Protein Interactions with NanoBRETHowever MYC, as noted above, interacts with 10-15% of the genome, and very little is known about the nature and biology of most of these interactions. Proteome-wide, big data screens can yield information about the abundance of proteins, but neither they nor more traditional methods of studying protein:protein interactions can provide understanding about what is happening inside the cell in a physiological system.  To understand the biology of each protein:protein interaction and what happens when it is disrupted in a cellular system, techniques that can interrogate the individual interactions inside cells are needed.

One such technique is BRET (bioluminescence resonance energy transfer). With BRET, energy is transferred between a bioluminescent donor to a fluorescent receptor. Because this energy transfer is resonance energy transfer through dipole coupling, the two molecules to which the donor and receptor molecules are attached must be less than 10nm apart and in the correct orientation (9). These requirements mean that the signal received from BRET analysis is highly specific to the pair of proteins or (protein and ligand) being studied.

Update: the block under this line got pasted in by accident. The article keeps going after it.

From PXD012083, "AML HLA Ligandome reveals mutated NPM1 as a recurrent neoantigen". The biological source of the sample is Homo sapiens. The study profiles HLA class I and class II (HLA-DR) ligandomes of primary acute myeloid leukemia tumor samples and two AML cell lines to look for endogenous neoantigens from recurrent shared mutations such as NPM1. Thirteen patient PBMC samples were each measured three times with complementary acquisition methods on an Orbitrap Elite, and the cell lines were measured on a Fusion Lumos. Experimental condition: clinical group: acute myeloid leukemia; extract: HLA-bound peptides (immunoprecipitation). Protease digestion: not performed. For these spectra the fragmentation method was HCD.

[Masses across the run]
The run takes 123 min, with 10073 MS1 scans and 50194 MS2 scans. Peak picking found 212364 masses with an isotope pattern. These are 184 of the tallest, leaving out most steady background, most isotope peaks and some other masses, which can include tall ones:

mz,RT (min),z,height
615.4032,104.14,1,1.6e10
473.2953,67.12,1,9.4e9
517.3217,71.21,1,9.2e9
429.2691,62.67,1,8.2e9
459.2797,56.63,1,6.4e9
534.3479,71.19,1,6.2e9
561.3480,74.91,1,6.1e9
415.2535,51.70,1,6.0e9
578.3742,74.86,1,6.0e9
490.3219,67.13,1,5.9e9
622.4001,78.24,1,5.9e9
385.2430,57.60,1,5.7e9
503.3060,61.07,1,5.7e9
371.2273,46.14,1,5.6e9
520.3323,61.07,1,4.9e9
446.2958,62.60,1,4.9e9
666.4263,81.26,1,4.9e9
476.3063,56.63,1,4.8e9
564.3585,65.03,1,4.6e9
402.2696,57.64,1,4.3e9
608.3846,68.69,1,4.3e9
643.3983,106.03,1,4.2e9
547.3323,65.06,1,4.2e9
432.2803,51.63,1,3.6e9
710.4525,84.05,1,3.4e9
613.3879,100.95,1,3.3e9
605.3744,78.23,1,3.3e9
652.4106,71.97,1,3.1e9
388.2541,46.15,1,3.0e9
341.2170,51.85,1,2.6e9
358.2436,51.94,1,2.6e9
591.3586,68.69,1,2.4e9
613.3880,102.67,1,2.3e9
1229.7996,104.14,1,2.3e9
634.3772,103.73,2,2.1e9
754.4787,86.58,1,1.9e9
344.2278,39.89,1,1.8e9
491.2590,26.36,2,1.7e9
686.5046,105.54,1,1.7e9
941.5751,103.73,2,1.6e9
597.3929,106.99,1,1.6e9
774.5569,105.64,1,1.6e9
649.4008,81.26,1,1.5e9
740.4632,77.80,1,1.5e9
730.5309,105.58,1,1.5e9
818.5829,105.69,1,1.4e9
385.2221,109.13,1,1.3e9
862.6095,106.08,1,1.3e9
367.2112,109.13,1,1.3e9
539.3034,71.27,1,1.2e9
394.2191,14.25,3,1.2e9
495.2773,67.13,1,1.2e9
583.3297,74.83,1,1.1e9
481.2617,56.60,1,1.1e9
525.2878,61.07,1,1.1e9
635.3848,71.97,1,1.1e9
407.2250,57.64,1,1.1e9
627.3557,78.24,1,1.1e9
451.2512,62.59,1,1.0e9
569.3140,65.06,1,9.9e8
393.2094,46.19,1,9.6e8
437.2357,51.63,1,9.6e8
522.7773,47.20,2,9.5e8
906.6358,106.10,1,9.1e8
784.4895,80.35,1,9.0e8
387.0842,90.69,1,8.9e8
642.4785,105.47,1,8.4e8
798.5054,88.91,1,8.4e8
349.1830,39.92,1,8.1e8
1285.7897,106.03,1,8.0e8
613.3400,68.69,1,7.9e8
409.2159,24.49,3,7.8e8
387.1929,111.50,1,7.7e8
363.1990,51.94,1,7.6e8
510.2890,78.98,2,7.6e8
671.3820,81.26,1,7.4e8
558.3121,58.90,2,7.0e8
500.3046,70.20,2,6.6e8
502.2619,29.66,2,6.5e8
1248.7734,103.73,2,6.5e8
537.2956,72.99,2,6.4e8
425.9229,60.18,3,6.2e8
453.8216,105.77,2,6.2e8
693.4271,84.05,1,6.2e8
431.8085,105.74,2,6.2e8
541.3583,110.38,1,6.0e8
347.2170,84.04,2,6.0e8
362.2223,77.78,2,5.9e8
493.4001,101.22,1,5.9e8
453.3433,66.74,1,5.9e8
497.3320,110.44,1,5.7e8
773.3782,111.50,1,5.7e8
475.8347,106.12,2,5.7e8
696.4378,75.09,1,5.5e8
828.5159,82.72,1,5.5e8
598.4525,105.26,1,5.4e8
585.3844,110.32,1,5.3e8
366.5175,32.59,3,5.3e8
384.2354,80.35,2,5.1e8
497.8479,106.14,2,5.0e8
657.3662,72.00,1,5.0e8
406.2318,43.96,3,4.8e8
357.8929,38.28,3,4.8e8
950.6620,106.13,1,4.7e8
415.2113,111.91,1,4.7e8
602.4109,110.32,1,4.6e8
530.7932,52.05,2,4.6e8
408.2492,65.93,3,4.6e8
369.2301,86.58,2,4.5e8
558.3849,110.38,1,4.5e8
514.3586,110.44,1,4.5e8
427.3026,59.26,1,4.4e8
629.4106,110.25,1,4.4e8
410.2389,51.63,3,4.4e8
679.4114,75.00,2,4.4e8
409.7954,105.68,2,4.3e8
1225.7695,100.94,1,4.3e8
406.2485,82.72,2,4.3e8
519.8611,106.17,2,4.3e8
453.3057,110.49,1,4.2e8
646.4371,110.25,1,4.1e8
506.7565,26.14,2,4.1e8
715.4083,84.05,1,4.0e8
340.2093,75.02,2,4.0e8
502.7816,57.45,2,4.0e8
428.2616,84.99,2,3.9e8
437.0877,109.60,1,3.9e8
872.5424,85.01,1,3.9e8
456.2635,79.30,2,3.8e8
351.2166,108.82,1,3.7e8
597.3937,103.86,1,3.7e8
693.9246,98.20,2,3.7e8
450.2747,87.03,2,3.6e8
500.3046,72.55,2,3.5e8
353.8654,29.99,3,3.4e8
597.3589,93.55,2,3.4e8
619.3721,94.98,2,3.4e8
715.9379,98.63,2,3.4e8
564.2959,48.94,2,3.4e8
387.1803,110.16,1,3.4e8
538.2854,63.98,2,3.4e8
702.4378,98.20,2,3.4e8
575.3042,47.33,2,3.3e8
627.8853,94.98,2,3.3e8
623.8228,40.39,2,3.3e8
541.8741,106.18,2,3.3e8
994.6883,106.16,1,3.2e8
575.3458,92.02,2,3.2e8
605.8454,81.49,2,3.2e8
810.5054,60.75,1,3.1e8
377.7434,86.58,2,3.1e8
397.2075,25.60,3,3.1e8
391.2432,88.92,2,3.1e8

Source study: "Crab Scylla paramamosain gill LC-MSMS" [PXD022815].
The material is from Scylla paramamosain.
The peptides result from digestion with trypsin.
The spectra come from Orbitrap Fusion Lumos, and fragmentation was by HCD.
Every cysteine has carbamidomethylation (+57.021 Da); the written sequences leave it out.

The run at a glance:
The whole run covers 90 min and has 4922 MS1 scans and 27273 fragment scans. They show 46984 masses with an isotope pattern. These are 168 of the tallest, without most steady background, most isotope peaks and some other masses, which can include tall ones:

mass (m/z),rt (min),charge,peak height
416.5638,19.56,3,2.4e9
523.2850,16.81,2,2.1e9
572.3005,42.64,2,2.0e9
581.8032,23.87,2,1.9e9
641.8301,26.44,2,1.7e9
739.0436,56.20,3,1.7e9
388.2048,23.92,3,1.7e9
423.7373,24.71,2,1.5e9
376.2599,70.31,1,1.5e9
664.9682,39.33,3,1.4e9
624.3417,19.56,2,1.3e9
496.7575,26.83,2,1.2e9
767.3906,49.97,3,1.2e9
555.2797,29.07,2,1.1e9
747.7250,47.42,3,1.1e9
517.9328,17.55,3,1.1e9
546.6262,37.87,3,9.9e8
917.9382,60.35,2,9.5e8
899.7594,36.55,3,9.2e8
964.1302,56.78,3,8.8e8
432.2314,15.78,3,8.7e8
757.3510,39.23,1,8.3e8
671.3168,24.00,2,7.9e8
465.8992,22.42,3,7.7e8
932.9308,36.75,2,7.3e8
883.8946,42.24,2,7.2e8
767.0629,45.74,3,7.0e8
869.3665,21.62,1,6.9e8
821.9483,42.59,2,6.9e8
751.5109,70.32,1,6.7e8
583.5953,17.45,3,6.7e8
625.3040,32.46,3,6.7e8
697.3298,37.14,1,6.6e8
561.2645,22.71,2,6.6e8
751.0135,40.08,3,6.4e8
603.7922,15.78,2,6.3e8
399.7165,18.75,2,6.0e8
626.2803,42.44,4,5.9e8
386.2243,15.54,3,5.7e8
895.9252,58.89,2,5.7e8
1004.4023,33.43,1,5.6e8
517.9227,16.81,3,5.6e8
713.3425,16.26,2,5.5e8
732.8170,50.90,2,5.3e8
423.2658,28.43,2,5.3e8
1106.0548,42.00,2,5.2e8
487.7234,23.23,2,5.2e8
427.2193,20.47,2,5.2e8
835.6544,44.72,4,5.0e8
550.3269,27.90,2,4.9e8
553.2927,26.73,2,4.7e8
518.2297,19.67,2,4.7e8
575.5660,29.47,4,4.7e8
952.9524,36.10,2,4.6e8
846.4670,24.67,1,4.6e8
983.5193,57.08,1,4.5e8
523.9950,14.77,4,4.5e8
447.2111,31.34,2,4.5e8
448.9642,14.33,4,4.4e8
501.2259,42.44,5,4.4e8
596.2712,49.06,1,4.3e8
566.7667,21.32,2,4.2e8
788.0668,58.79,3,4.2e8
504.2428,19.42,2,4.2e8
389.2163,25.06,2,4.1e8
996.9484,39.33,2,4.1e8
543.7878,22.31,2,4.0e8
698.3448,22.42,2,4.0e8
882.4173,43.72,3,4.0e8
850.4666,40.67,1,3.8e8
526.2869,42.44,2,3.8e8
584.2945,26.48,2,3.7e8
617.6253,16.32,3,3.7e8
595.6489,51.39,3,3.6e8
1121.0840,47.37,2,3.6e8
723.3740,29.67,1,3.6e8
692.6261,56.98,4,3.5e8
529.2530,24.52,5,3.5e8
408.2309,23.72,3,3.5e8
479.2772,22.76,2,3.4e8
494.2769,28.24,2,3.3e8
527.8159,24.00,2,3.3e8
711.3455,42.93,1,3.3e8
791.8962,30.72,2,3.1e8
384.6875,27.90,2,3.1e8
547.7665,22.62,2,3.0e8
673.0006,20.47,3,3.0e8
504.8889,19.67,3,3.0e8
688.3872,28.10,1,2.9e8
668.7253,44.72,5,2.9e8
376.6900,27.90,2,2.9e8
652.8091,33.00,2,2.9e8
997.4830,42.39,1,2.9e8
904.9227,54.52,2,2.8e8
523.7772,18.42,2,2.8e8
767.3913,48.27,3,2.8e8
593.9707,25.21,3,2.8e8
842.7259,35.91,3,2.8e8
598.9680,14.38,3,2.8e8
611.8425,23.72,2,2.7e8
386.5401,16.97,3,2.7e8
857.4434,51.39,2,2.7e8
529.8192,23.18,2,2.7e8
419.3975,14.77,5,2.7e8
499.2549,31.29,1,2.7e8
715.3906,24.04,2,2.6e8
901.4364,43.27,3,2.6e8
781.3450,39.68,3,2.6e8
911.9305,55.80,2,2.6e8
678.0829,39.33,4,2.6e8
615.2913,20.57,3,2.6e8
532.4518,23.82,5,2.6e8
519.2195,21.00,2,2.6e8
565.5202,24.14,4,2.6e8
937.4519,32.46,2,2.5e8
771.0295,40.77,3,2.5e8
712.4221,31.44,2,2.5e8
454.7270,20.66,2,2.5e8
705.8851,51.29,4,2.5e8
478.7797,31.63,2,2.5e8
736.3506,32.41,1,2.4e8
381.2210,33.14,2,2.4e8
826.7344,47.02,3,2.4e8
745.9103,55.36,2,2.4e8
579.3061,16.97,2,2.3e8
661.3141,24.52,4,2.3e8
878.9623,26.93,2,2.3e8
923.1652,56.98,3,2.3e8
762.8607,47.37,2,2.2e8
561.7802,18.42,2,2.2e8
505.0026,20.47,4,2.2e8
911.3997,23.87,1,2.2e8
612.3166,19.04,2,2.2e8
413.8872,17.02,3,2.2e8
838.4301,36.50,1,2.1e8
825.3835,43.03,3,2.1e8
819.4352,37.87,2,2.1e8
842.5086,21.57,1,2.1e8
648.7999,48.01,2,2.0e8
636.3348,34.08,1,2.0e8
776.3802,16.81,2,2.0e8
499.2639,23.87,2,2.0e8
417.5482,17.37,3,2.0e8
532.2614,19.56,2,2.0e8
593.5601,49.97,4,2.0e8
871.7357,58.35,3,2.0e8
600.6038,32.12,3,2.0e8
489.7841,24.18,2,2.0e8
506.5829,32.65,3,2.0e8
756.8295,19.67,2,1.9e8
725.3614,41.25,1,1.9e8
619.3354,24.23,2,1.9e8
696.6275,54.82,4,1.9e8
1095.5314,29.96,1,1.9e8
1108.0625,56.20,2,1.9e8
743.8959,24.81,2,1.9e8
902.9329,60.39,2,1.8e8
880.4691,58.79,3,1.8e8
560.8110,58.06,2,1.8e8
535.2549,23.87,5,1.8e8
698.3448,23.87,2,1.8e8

When performing BRET analyses, the donor and receptor molecules that are attached as reporters to the proteins of interests need to be small so that they are least likely to cause steric hindrances that will disrupt natural interactions. Using a small luciferase molecule like NanoLuc® Luciferase helps to address this concern, and because the NanoLuc® Luciferase is so bright, it can be expressed at low (more like endogenous) levels with enough energy remaining for the resonance energy transfer to the fluorescent receptor.

Perhaps with the new tools to interrogate the specific protein:protein interactions of MYC and its many, many partners, we will be able to more fully understand the biology of that is disrupted in cancers that are reliant upon MYC overexpression and approach our research and development of therapeutics targeted toward MYC with forethought and creativity.